Boldies lets celebrate International Day of Older Persons

How old is older

Published by Nigel Pritchard on Oct 01, 2020

Like most of us Boldies I avidly read the papers and dabble with social media, and over time you start noticing that there is some form of unsaid narrative. A form of artificial natural selection going on which has been considerably exacerbated by this dreadful pandemic. If you are under 40 and die of this ghastly disease it’s a tragedy, between 40 and 50 it’s unexpected and a life cut short, between 50 and 70 that’s understandable but sad and over 70 well it’s expected and you had a good run and what an innings it was.

Well I have to say, and maybe it’s my age, any death is a life cut short. Just think about what could have been achieved, learned, enjoyed and loved. What is the world missing out on due to that person no longer being here?

Whilst we all meet the grim reaper one day, and I may be closer to saying hello than I was yesterday – aren’t we all at any age, I have no intention of doing it any time soon. In fact, I’m making it my soul purpose to put that day off for some considerable time and enjoy life to the full.

Given I am in my late 50s, I see this period in my life as merely half-time and look at the next 50 odd years as an opportunity to challenge myself and enjoy the great adventure in front of me, however long that journey is.

Life has so much to offer whether you are in your 100s, 90s, 80s or are a younger boldie. Furthermore, we ourselves have so much to offer whatever our age.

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They say inspiration comes in many forms and we at TheBoldAge have had the privilege of saying hello and writing about some amazing boldies that have metaphorically, and sometimes literally, stuck up 2 fingers to those that think when you hit retirement you should slip off and don your slippers and retire from life.

For example, inspirational people like Ingeborg Rapoport who earned a PhD at the age of 102. She started her studies in Nazi Germany in 1938 but being Jewish she was unable to complete them. Nearly 80 years later she finished her thesis at the University of Hamburg. Or Ed Whitlock who ran a marathon in 3hrs 25mins, a great time for someone a quarter of his age. By the way, his fastest time was 2hrs 54mins at the age of 73. His motivation for running is not for good health or mental wellbeing, he told Running Times ‘I run to race!’.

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Along with so many Boldies I get upset when I hear the refrain, I was, or we were. It’s time we as boldies learned to say I AM, and WE ARE.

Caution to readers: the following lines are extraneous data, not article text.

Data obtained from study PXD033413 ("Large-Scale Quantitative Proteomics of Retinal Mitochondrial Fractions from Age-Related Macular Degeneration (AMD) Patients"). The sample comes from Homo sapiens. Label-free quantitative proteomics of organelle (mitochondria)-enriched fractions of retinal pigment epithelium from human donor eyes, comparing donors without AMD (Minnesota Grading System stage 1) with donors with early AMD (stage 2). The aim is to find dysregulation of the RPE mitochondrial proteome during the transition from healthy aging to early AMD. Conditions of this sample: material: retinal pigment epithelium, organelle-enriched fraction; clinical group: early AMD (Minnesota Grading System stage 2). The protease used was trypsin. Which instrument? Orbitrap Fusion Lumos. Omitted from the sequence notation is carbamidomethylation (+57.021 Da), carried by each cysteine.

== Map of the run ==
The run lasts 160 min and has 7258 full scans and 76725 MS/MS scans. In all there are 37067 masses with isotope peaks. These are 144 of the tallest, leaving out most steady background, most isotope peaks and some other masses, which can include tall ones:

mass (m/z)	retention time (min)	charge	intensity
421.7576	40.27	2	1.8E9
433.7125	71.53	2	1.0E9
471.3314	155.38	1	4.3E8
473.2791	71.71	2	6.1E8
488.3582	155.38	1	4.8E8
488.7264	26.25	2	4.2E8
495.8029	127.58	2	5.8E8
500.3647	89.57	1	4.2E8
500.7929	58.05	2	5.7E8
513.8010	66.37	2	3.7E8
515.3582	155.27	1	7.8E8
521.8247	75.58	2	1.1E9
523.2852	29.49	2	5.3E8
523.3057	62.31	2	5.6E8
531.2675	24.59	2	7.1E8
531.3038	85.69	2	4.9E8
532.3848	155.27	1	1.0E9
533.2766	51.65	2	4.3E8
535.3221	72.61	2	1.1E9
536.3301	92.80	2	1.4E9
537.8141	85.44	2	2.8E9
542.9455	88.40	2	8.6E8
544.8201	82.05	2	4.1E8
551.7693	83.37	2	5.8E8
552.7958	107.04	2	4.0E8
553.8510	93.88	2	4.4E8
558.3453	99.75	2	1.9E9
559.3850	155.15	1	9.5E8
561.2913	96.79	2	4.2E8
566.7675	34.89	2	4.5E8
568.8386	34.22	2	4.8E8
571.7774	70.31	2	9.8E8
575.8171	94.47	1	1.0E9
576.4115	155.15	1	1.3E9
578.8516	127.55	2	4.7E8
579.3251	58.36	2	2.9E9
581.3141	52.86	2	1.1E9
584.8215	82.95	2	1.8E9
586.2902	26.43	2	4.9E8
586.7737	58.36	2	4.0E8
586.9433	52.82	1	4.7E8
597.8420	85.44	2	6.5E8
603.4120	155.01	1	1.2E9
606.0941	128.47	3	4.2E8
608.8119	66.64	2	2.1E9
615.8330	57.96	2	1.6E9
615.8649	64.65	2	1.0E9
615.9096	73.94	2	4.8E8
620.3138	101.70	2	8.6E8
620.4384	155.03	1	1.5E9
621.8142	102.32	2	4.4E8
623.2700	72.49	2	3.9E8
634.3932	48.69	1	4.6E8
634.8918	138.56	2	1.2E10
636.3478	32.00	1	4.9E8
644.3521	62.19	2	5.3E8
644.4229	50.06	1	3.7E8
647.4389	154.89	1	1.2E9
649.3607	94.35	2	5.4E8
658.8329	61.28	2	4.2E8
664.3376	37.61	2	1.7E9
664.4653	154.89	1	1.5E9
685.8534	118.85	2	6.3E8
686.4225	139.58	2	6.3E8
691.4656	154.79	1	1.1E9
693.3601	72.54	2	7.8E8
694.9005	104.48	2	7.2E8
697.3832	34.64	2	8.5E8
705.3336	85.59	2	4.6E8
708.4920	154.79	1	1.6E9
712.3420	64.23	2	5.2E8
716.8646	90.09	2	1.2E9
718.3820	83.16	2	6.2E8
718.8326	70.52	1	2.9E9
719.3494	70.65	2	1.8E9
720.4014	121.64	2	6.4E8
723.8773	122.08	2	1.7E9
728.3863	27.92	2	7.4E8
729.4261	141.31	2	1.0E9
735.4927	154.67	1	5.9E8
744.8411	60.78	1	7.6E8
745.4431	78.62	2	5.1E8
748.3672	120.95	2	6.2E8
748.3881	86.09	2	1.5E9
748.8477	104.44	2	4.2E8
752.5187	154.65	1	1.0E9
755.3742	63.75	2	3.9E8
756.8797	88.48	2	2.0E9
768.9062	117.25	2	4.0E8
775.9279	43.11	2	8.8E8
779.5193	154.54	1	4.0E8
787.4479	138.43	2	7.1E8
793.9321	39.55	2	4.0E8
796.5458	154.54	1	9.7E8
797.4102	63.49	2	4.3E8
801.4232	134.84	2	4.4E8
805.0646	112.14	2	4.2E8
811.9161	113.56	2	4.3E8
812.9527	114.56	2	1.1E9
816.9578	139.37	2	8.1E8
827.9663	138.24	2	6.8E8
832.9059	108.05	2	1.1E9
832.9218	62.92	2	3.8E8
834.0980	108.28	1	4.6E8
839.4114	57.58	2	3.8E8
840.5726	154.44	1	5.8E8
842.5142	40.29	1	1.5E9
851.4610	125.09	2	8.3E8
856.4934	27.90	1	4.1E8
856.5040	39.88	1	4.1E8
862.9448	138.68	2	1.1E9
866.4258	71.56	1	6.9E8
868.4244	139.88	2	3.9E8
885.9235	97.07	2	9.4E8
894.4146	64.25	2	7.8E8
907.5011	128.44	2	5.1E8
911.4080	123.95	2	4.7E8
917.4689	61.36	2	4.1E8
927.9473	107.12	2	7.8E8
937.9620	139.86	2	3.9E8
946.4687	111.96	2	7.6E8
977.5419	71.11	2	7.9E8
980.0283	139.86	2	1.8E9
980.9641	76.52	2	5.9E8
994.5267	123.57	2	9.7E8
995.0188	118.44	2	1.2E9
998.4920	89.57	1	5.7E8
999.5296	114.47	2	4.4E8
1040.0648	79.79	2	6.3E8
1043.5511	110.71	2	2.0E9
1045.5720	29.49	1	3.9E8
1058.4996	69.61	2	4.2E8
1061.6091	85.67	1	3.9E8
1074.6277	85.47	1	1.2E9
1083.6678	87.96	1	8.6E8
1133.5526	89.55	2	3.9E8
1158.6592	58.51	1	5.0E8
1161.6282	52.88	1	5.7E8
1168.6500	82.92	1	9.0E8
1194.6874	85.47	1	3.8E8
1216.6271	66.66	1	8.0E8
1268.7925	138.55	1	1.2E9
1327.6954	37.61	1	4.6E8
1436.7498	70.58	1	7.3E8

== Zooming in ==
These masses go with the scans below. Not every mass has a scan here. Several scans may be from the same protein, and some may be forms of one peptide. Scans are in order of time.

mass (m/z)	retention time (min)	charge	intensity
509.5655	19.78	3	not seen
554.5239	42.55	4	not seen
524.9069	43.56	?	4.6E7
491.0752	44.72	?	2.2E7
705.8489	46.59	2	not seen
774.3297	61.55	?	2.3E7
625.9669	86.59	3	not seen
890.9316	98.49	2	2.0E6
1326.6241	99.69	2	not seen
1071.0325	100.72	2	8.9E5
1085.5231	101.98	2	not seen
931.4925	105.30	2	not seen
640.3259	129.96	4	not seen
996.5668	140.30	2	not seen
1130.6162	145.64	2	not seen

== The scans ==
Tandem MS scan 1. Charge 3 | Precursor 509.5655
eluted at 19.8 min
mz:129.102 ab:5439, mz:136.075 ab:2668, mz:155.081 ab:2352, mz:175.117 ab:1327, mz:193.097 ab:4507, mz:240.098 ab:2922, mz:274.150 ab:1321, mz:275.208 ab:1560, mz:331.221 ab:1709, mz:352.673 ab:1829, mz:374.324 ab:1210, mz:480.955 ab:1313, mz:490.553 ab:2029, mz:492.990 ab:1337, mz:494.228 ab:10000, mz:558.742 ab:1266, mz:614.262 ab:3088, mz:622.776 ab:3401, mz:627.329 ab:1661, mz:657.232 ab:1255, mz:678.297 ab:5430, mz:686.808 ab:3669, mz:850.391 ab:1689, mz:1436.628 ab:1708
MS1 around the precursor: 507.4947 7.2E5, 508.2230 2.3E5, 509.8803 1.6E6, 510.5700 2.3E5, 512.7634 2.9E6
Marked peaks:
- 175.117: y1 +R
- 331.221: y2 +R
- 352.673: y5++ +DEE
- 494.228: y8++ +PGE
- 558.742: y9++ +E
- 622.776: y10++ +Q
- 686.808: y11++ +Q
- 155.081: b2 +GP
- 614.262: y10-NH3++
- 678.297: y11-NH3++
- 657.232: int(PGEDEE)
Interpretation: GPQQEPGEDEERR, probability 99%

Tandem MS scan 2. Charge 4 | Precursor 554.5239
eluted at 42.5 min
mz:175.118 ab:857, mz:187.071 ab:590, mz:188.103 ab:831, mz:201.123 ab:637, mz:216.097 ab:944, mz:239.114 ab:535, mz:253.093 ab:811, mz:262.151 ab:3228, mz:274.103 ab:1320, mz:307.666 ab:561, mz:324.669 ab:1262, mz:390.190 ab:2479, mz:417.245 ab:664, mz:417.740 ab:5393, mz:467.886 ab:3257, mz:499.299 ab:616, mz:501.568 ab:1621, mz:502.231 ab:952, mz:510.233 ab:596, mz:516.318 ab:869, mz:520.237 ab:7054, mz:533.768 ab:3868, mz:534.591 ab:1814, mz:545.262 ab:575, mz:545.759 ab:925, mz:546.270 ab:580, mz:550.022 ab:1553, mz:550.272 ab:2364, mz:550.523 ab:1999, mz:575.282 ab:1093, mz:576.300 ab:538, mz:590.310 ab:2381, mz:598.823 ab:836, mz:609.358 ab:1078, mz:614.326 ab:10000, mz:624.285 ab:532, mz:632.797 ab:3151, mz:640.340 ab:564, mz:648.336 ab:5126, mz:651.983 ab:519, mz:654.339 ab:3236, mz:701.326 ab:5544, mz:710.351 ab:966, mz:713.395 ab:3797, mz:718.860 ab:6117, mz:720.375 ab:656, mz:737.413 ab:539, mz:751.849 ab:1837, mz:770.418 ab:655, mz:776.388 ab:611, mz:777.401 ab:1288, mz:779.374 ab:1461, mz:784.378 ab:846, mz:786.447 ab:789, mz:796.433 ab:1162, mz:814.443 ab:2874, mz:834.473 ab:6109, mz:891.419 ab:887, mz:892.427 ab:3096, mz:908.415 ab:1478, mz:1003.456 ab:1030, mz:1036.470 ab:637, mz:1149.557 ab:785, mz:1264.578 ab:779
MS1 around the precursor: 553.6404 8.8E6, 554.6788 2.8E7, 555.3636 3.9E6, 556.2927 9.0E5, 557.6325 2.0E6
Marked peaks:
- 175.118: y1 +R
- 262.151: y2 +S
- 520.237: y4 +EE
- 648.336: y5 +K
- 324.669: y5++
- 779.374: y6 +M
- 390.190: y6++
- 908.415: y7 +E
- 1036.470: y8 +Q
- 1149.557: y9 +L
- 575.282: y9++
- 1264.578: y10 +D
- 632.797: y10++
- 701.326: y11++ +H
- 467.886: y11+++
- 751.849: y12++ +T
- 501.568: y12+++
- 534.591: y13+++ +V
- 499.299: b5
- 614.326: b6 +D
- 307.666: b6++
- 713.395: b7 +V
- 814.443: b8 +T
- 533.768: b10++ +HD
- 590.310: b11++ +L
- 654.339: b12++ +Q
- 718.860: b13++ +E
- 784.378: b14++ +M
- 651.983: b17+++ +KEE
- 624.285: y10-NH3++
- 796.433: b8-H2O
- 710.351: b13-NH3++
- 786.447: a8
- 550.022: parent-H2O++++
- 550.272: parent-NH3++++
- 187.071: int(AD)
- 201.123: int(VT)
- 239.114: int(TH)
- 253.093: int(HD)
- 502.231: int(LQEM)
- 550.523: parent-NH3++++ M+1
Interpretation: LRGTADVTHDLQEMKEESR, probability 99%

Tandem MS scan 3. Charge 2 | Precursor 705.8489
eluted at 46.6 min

As a cohort we should refuse to accept the ageist narrative that reinforces the stereotype of an over-the-hill, frail, elderly, housebound, dependant, boomer (and don’t get me started on that as a put-down). That is not to say that there aren’t serious challenges that need addressing be that housing, mental wellbeing, loneliness, or disability. Far from it, but isn’t this a societal issue impacting all ages?

The EU “silver economy”, which we prefer to think of as the “boldies economy”, is worth some trillions. And, if we were a country, we would be the third wealthiest nation on the planet and that my fellow boldies is leverage. Certainly, big enough not to be invisible.

But invisible we seem to become. Which is all very counter-intuitive when you consider that by 2038 a quarter of us will be over 65 and that today the number of pensioners, exceed those over 16. Just think about this a little more deeply and you come to realise that there are going to be fewer people of working age over the coming decades than us boldies. Little known is that today there are 4 people of working age globally for every person over 65. By 2050, the UN estimates that this will have fallen in 48 countries, the UK included, to below two. All of which will have profound implications for society, the world of work and dare I say that word, retirement.

This inescapable demographic change is going to require seismic shifts in policy, attitudes, and innovation. We need to press the societal reset button where everyone at any age is seen as equally important and useful, requiring lifelong investment.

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Furthermore, continuous learning and re-skilling, flexible working practices and working for an ethical purpose are all going to be key in employers being able to attract older people back into work.
People will want to live independent, healthier, fulfilling and more active lives, as well as aiming to live longer in their own homes. This provides opportunities for innovation and for companies to provide products and services that support and tap into this golden age; education, transport, housing, AI, robotics, technology wearables, food and retail, fitness, support services, healthcare, cognitive and social wellbeing, communications and media – the list is endless.

We, as Boldies, should be picking up this challenge. Did you know that the over-50s, according to the FT, account for 43 per cent of those who start their own businesses?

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So how old is older? Well I am certainly going to enjoy exploring the next exciting stage of my life. Forget the over-the-hill older boomer stereotype – you’ll find me continuing on as I currently am at a pace that “the young’uns” struggle with and doing things that truly make me #AgeProud.